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    Heart internal structure, arteries and veins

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    1) Describe the internal structure and function of the heart.

    2) Compare arteries and vein based on structure and function.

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    The Internal Structure of the Heart

    The heart is a hollow structure mainly composed of a specialized muscle the myocardium. It lays in the middle mediastinum between the lungs and functions as a muscular pump that keeps the blood circulating through the body (Theodora.com, 2007). The heart is divided in a left and a right half by the septum, a muscular wall (University of Western Cape, n.d; Comeau, n.d.). Each half has two cavities. The upper one, the atrium, receives the blood that comes to the heart and the bottom one, the ventricle, pumps the blood out of the heart (University of Western Cape, n.d.). The segment of the septum that divides the atriums is called the atrial septum (or interatrial groove) and the segment of the septum that divides the ventricles is called the ventricular septum (Theodora.com, 2007).

    The right half of the heart circulates deoxygenated blood (University of Western Cape, n.d.). The inferior vena cava carrying oxygen-deprived blood from the lower parts of the body and the superior vena cava carrying oxygen-deprived blood from the head, neck, chest and arms end at the right atrium (National Heart and Lung Institute (NHLI), 2010). The right atrium also receives deoxygenated blood from the heart through the coronary sinus (University of Western Cape, n.d.). The right atrium is located in the broader part of the heart and has a relative thin wall of muscle compared to the ventricle (University of Western Cape, n.d.). It pumps the deoxygenated blood to the right ventricle through the atrioventricular valve (Comeau, n.d.).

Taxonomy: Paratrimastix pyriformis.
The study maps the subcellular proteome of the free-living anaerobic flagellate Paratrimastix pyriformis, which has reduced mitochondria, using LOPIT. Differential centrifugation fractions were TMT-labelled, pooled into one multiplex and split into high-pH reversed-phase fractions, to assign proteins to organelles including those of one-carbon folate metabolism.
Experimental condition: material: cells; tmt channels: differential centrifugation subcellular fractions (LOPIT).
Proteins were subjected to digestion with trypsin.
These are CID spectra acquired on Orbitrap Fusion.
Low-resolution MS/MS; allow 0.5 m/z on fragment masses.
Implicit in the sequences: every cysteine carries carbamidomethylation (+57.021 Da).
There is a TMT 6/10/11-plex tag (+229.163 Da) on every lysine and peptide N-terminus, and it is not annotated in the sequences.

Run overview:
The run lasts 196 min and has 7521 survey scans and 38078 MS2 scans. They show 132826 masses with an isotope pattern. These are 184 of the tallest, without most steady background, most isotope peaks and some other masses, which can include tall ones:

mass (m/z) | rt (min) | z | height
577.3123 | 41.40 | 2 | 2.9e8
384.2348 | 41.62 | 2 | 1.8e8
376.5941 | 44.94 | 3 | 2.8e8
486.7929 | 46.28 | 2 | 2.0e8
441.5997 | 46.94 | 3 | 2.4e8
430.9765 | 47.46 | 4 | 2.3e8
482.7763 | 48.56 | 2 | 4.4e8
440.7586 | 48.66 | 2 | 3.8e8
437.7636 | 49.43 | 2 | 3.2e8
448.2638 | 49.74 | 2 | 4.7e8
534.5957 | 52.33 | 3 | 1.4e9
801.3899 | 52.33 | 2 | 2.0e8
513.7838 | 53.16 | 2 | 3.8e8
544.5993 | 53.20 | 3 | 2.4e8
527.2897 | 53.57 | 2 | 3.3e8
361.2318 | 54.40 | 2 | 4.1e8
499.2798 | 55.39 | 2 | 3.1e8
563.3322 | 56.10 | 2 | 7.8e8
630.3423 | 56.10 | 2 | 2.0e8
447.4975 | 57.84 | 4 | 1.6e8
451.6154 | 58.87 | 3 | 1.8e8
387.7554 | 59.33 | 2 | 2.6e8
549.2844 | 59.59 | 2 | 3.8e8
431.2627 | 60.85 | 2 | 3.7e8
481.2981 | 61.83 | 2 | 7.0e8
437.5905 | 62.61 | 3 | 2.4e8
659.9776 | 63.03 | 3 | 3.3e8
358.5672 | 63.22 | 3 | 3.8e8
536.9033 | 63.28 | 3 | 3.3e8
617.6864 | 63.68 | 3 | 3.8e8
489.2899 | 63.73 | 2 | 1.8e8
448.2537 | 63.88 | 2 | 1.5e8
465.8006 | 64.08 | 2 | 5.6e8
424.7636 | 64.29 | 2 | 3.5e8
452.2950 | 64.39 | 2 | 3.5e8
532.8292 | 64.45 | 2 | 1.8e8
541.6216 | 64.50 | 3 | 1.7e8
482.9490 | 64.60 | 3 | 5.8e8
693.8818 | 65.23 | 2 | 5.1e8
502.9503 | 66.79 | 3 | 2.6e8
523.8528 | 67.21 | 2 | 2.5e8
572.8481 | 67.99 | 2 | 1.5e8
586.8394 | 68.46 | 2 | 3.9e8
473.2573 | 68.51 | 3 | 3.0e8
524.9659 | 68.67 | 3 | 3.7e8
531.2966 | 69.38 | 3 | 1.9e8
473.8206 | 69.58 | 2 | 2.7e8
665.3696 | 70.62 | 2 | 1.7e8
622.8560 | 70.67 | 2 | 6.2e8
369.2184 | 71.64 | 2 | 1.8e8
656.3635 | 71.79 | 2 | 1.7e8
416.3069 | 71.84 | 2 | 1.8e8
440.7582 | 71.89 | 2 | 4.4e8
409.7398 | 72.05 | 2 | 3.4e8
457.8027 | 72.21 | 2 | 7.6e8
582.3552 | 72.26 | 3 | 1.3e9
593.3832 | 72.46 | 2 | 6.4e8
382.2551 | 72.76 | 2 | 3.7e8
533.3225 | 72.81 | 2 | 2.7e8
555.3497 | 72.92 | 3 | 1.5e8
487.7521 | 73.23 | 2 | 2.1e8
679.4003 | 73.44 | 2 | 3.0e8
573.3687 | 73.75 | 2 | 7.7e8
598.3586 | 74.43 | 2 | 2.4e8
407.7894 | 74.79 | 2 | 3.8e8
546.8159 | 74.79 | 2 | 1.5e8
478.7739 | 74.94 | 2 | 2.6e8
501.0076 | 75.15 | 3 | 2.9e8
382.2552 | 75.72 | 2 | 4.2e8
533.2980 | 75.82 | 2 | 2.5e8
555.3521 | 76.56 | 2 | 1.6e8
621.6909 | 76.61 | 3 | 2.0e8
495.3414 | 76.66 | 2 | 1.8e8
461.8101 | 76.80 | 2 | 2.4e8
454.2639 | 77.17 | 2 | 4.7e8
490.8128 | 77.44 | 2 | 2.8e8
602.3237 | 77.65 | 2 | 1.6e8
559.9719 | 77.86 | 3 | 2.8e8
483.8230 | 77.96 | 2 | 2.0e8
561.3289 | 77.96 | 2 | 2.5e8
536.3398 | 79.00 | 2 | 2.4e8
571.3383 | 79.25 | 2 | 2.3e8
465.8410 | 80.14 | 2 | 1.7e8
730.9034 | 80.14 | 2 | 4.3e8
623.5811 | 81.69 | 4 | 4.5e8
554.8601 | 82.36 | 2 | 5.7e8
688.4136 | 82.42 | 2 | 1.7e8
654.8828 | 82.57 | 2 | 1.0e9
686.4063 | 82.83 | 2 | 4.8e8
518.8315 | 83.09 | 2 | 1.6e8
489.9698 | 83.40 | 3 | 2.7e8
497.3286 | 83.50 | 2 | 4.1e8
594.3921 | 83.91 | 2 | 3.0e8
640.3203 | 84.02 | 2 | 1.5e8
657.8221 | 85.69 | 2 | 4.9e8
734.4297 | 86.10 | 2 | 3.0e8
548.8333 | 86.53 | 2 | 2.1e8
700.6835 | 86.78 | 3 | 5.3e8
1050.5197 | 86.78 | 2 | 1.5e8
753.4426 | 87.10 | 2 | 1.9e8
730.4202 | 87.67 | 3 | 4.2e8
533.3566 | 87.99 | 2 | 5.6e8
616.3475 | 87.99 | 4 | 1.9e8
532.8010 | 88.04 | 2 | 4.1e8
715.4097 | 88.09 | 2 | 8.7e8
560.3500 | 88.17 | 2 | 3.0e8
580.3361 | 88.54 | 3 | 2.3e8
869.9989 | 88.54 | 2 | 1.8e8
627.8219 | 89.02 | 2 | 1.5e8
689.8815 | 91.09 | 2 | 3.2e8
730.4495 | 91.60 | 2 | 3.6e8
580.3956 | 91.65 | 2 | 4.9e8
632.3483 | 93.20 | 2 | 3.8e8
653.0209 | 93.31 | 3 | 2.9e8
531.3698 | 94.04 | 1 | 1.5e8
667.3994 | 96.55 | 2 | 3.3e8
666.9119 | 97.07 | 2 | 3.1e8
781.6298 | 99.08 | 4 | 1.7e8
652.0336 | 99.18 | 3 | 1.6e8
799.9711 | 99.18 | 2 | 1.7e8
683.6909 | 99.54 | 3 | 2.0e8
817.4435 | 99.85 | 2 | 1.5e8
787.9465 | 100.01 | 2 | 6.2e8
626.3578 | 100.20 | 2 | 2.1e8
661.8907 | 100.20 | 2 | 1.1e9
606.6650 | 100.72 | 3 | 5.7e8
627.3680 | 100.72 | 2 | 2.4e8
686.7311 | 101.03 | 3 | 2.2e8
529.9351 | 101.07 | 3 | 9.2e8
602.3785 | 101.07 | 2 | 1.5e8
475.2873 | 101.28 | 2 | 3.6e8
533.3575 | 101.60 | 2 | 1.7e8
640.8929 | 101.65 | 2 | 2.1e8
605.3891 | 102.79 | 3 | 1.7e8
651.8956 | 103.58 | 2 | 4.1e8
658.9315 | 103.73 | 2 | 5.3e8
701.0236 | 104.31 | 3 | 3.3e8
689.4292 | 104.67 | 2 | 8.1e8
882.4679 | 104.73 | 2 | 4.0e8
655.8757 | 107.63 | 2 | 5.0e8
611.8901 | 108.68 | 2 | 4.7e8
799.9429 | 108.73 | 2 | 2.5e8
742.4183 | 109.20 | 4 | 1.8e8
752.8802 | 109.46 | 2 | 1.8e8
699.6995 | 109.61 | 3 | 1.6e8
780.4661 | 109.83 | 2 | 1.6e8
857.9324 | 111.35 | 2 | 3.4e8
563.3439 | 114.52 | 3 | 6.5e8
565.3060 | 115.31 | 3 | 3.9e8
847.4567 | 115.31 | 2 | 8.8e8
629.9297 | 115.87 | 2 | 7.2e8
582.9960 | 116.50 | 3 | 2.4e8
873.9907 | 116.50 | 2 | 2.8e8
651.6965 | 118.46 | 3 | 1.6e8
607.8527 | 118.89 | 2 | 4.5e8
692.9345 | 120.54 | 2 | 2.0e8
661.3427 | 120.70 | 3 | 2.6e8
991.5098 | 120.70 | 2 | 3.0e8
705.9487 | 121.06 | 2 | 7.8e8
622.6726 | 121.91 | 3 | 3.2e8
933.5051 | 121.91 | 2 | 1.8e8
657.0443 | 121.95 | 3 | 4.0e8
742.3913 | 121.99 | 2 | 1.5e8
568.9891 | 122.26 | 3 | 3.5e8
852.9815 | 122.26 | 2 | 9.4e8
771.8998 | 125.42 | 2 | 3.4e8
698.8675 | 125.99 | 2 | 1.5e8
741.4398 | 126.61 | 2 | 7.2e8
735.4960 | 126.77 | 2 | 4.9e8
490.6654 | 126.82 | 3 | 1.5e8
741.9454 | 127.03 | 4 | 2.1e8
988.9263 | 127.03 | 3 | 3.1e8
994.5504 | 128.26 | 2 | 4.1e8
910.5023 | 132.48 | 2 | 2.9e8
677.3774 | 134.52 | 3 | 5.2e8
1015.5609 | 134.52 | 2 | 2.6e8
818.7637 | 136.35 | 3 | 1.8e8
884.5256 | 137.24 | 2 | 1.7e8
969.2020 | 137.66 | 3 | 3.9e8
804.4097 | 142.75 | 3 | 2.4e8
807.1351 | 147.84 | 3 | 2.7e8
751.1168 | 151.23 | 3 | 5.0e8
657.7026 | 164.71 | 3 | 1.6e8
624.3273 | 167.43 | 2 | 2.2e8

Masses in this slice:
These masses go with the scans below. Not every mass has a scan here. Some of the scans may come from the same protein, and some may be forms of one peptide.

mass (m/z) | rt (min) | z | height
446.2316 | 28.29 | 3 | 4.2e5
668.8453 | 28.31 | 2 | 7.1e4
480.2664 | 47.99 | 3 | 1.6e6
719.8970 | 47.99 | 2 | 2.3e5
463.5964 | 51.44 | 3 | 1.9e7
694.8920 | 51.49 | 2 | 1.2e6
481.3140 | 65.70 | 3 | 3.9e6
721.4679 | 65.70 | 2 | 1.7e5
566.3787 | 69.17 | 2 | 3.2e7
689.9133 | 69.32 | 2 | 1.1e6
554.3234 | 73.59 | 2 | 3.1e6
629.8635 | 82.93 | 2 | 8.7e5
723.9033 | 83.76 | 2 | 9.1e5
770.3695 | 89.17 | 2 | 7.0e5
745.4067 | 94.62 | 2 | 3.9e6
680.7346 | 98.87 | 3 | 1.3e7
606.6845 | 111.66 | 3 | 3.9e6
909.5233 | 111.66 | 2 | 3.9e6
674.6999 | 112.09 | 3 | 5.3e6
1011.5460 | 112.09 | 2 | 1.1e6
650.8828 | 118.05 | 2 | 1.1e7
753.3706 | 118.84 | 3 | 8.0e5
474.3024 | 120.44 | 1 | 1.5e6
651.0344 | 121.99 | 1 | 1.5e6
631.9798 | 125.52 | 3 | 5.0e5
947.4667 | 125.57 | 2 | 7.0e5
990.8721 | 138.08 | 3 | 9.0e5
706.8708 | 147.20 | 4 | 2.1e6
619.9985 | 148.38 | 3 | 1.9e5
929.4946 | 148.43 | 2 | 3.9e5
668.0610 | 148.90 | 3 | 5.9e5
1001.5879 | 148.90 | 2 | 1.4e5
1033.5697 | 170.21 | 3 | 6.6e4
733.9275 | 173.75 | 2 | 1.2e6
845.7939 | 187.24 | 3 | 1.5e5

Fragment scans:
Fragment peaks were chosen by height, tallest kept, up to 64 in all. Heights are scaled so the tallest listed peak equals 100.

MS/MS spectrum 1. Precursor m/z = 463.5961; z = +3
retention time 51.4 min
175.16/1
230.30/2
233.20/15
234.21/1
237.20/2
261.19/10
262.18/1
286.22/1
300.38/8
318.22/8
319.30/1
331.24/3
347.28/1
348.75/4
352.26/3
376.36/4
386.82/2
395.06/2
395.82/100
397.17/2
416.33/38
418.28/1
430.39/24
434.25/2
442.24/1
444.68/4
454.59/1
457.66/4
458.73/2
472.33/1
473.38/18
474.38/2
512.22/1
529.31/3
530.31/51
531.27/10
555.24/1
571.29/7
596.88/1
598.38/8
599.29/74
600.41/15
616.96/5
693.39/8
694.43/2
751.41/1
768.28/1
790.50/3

The right atrioventricular valve is called tricuspid because of its three valves (University of Western Cape, n.d.). These valves "are formed by duplicatures of the lining membrane of the heart, strengthened by intervening layers of fibrous tissue" (Theodora.com, 2007, ¶ 30). Once the blood leaves the atria, this valve closes preventing the backflow of the blood from the ventricle to the atrium (Comeau, n.d.). Chordae tendineae, a series of strong fibrous string, attach the valves to the ventricle muscle preventing the valves from inverting (Comeau, n.d.; Theodora.com, 2007).
    From the right ventricle, the blood is pumped to the pulmonary artery through semilunar valves (NHLI, 2010). These three semilunar valves, called as a group the pulmonary valve, are formed by "duplicatures of the lining membrane, strengthened by fibrous tissue" (Theodora.com, 2007, ¶ 32). The pulmonary valve opens into the vein and once the ...

    Solution Summary

    The solution includes a description of the internal structure of the heart including function of its parts, and a comparison of the structure and functions of the arteries and veins.